Saturday, 12 November 2016

Heavy Metals in Glass

Some concern has been expressed about the metals used in colouring glass.  This centres around the temperatures used in fusing and whether kiln workers may be of risk from these heavy metals vaporising.

First of all, let’s get some sense of perspective. This is from Greg Rawles, an acknowledged expert on the hazards of working with glass.

Understanding Exposure:

In reality, unless you are doing:
High-volume production work that exposes you to a health hazard all day long
You are exposing yourself to high levels of a health hazard for a brief time
You are working with a very toxic material
You are not working responsibly

You are not really at risk for an unacceptable exposure when working in a glass studio  
http://www.gregorieglass.com/chemicals.html

Now, let’s think about how likely it is to have heavy metals vaporise at kiln forming temperatures. How stable would glass be if the metals that colour it vaporised when we fired it? the colour would vary with the heat and number of times we fired it.

Now, let’s think about how likely it is to have heavy metals vaporise at kiln forming temperatures. How stable would glass be if the metals that colour it vaporised when we fired it? the colour would vary with the heat and number of times we fired it.

Even if the metal were to evaporate, how much is in the glass. Apparently, Bullseye uses less than 3 pounds of cadmium for a pot of glass. We can tell from the sheet numbers that a pot of glass gives at least 2000 sheets of glass, so there is ca. 0.0015 lbs or .07 grams or less of metal in a sheet of 3mm glass. There is very little there to "vaporise", so even it were able to evaporate, it is in such small quantities as to be negligible, and the exposure so low as to be of extremely low risk. There is however, no risk in protecting yourself with dust masks. Just remember that the risks from vaporised heavy metals is much less than most of the other studio practices involving glass. If you need breathing protection for metals (and you may feel it is not worth the risk) then you need to be wearing a mask all the while you are doing glass work. It is about relative risk.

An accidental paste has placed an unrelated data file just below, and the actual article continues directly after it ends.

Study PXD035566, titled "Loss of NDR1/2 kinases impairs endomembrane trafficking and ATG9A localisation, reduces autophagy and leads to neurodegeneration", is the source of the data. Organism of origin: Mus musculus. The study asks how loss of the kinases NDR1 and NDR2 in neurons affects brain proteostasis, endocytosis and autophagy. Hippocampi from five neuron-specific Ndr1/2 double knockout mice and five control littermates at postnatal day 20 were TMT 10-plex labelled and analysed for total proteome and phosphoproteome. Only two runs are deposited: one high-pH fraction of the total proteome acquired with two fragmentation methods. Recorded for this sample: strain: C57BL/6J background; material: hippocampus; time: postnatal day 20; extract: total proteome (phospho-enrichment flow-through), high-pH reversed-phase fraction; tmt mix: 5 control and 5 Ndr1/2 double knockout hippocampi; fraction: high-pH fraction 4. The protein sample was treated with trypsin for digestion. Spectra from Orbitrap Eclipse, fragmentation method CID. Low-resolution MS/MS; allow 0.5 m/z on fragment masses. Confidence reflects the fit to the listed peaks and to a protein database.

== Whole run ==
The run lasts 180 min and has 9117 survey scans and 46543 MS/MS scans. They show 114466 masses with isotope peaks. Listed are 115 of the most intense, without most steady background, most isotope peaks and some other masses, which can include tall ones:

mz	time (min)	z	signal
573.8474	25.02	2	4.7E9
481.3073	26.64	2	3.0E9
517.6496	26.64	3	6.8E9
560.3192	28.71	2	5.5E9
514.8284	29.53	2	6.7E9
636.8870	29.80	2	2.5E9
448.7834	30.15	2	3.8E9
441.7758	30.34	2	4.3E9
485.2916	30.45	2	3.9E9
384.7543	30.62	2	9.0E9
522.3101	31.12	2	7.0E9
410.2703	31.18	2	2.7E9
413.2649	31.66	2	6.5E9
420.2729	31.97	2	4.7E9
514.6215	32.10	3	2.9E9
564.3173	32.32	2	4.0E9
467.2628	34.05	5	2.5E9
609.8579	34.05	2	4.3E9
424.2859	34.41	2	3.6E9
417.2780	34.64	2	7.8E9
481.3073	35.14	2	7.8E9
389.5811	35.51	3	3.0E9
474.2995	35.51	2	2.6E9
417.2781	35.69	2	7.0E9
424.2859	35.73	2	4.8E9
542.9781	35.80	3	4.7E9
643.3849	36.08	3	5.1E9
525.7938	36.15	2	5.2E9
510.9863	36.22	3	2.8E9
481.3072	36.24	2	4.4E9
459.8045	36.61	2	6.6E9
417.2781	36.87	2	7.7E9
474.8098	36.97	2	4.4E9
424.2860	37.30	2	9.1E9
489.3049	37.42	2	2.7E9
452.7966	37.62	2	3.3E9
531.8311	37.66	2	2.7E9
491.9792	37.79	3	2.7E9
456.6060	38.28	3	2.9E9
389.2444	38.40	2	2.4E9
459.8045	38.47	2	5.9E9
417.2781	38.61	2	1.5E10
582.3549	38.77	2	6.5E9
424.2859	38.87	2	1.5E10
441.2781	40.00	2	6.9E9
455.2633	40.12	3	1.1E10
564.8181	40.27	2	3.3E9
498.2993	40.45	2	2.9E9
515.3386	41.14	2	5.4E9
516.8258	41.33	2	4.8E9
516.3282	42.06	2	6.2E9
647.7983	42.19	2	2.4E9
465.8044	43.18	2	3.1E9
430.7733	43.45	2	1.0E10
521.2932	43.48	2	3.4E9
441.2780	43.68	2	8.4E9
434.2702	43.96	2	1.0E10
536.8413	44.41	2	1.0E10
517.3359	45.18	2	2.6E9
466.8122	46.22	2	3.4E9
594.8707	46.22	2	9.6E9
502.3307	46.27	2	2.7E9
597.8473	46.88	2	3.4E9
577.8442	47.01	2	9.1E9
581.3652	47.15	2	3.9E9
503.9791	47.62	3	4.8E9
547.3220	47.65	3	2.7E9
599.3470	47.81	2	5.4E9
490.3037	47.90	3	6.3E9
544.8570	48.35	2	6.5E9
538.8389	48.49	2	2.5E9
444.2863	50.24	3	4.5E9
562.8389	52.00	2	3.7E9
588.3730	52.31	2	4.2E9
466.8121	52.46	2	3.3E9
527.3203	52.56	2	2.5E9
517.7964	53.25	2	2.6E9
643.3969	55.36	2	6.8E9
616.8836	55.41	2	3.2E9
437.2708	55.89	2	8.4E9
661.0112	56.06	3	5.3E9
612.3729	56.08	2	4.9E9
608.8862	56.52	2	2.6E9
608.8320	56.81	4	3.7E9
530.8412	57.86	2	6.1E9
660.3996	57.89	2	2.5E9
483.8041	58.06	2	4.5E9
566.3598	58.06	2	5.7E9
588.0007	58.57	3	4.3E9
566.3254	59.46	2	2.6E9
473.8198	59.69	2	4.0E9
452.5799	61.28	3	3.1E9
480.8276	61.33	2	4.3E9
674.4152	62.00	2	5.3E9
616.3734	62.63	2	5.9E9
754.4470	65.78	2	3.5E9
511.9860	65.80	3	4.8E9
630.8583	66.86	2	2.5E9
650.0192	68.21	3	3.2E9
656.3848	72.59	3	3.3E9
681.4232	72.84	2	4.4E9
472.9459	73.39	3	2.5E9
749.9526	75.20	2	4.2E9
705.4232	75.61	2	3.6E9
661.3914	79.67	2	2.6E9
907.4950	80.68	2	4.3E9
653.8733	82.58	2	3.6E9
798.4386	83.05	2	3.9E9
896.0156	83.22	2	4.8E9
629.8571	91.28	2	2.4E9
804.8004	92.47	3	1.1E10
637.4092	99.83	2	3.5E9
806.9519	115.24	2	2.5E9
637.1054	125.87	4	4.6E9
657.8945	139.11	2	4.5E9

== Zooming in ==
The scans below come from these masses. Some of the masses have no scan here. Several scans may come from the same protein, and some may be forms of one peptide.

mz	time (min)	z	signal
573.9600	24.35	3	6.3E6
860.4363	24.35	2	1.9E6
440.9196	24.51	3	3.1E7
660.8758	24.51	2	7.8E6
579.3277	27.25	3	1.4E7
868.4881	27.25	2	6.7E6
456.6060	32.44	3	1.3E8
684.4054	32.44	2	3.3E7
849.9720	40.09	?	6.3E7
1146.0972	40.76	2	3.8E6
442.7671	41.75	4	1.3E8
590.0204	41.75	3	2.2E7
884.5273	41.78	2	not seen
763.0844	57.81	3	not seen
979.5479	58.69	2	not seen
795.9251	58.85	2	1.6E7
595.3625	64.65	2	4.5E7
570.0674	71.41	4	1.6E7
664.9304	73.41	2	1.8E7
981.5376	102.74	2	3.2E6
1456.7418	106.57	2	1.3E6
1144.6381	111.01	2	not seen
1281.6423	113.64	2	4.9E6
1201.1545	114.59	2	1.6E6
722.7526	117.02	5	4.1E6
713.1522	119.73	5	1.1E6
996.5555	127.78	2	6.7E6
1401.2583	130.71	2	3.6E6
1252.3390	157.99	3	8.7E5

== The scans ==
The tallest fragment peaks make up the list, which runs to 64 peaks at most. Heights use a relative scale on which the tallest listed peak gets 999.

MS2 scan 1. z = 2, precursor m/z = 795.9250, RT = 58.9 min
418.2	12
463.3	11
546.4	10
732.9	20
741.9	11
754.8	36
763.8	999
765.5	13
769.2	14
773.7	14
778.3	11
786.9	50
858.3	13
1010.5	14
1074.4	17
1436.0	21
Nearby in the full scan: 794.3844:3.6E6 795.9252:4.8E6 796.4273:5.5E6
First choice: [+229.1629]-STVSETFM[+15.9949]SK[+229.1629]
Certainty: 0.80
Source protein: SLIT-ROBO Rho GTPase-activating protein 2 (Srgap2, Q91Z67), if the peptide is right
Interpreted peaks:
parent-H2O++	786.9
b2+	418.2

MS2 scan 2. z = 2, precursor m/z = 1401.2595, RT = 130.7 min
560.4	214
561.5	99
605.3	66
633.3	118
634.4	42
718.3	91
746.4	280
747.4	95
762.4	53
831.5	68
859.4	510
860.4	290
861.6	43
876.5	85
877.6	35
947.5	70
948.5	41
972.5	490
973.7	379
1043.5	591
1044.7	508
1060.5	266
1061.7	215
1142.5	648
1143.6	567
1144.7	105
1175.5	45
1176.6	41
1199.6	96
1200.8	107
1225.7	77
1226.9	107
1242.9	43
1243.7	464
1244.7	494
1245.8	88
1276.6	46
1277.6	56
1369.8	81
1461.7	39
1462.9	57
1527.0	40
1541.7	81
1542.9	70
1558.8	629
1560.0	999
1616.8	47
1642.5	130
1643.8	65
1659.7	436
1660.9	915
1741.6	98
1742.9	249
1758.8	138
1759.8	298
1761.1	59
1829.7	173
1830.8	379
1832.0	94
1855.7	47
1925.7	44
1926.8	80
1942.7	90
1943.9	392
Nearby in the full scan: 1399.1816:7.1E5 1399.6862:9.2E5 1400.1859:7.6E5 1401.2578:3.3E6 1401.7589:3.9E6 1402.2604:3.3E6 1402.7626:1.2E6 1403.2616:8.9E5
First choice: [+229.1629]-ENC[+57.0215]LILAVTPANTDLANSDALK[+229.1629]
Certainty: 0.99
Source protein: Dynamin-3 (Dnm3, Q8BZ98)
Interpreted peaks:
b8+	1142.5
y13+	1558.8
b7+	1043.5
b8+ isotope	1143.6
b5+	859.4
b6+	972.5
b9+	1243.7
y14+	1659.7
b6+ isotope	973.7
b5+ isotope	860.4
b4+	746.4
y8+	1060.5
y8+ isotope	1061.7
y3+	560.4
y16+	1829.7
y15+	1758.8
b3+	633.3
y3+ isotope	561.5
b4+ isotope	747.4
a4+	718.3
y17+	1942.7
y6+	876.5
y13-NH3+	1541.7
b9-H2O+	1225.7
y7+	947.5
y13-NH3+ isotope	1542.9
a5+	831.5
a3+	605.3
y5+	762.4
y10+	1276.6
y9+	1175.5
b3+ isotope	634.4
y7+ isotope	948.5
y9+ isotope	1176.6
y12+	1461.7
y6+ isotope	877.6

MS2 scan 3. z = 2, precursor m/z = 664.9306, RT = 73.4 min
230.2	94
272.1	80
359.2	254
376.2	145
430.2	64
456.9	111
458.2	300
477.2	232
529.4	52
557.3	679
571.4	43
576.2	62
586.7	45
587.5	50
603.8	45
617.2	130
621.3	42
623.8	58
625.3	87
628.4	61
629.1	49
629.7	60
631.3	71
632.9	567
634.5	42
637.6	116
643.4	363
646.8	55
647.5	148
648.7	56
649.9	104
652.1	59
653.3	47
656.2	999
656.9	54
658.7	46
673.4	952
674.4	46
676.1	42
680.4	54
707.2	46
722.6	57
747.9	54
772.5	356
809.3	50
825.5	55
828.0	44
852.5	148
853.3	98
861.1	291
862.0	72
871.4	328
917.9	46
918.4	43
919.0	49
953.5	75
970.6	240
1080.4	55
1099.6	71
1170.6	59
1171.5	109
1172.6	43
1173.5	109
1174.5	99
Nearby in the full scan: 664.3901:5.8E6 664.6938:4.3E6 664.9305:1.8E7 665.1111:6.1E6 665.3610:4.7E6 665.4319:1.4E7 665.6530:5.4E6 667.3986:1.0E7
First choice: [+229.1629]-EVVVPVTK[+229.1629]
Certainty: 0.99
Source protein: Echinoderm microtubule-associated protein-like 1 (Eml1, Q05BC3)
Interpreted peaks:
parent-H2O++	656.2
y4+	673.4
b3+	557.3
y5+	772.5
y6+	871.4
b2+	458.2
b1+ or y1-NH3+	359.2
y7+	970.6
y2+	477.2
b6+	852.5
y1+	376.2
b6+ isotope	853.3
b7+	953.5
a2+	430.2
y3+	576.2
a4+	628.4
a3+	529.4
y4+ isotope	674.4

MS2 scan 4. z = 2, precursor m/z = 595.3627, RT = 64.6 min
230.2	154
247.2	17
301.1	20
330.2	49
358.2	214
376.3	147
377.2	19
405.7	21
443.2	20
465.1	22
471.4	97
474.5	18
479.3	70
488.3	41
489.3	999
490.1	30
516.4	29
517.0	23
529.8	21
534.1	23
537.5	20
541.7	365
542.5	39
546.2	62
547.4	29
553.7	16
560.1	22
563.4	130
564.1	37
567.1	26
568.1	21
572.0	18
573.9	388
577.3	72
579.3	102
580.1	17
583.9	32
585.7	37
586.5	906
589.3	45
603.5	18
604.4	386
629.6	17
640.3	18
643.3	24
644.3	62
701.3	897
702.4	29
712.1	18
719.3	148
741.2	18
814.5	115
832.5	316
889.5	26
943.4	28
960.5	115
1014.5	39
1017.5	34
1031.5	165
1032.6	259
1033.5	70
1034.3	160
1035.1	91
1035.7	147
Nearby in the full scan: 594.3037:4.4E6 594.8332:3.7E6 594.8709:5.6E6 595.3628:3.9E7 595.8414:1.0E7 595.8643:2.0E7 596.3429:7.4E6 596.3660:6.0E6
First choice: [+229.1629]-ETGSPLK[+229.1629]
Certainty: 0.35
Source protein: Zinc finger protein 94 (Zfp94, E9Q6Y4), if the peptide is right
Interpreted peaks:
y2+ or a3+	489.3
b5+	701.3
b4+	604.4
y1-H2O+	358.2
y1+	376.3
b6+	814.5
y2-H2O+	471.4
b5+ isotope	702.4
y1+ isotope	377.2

For complete information, the melting and boiling points of various metals relevant to glass colouring are given below.  The vaporisation will be somewhere above the melting point and toward the boiling point.  You will be able to see the relevant temperatures and take any precautions you feel are necessary.  Remember that the metals are not used in their pure forms, but as oxides.  These may have different melting and boiling temperatures.  In general, the oxides used in colouring glass have higher melting and boiling points than the pure metal.


Antimony -for whites
Melting point: 630C
Boiling point:  1635C

Antimony Oxide
Melting point:  380-930C
Boiling point:  1425C

Cadmium 
Melting point: 321C
Boiling point:  767C

Cadmium sulphide - yellow
Melting point: 1650-1830C
Boiling point:  2838C

Chromium 
Melting point: 1907C
Boiling point:  2671C

Chromic Oxide – for emerald green
Melting point: 4415C
Boiling point:  7230C

Cobalt 
Melting point: 1495C
Boiling point:  2927C

Cobalt Oxide- blue to violet
Melting point: 1900C

Copper 
Melting point: 1084C
Boiling point:  2562

Copper Oxides - for blue, green, red
Melting point: 1232-1326C
Boiling point:  1800-2000C

Gold
Melting point: 1337C
Boiling point:  2970C

Gold Chloride - red
Melting point: 170-254C
Boiling point:  298C

Iron
Melting point: 1538C
Boiling point:  2862C

Iron Oxide – for greens and brown
Melting point: 1377-1539C
Boiling point:  3414C

Lead – for yellows
Melting point: 327C
Boiling point:  1749C

Manganese 
Melting point: 1246C
Boiling point:  2061C

Manganese Dioxide – purple and a clarifying agent
Melting point: 535-888C

Neodymium
Melting point: 1024C
Boiling point:  3074C

Nickel 
Melting point: 1455C
Boiling point:  2730C

Nickel Oxide – for violet
Melting point (II - for green): 1955C
Melting point (III - for black): 600C

Selenium
Melting point: 221C
Boiling point:  685C

Selenium Oxide – for reds
Melting point: 118-340C
Boiling point:  350C

Silver 
Melting point: 961C
Boiling point:  2162C

Sodium
Melting point:  370C
Boiling point:   882C

Sodium Nitrate – a clarifying agent
Melting point: 308C
Boiling point:  380C

Sulphur
Melting point: 115C
Boiling point:  444C

Sulphur oxide - for yellow to amber
Melting point:  17C
Boiling point:   45C

Tin 
Melting point: 231C
Boiling point:  2602C

Tin Oxides – for whites
Melting point:  1080-1630C
Boiling point:  1800-1900C

Uranium
Melting point: 1132C
Boiling point:  4131C

Uranium oxide – for fluorescent yellow, green
Melting point:  1150-2765C
Boiling point:  1300C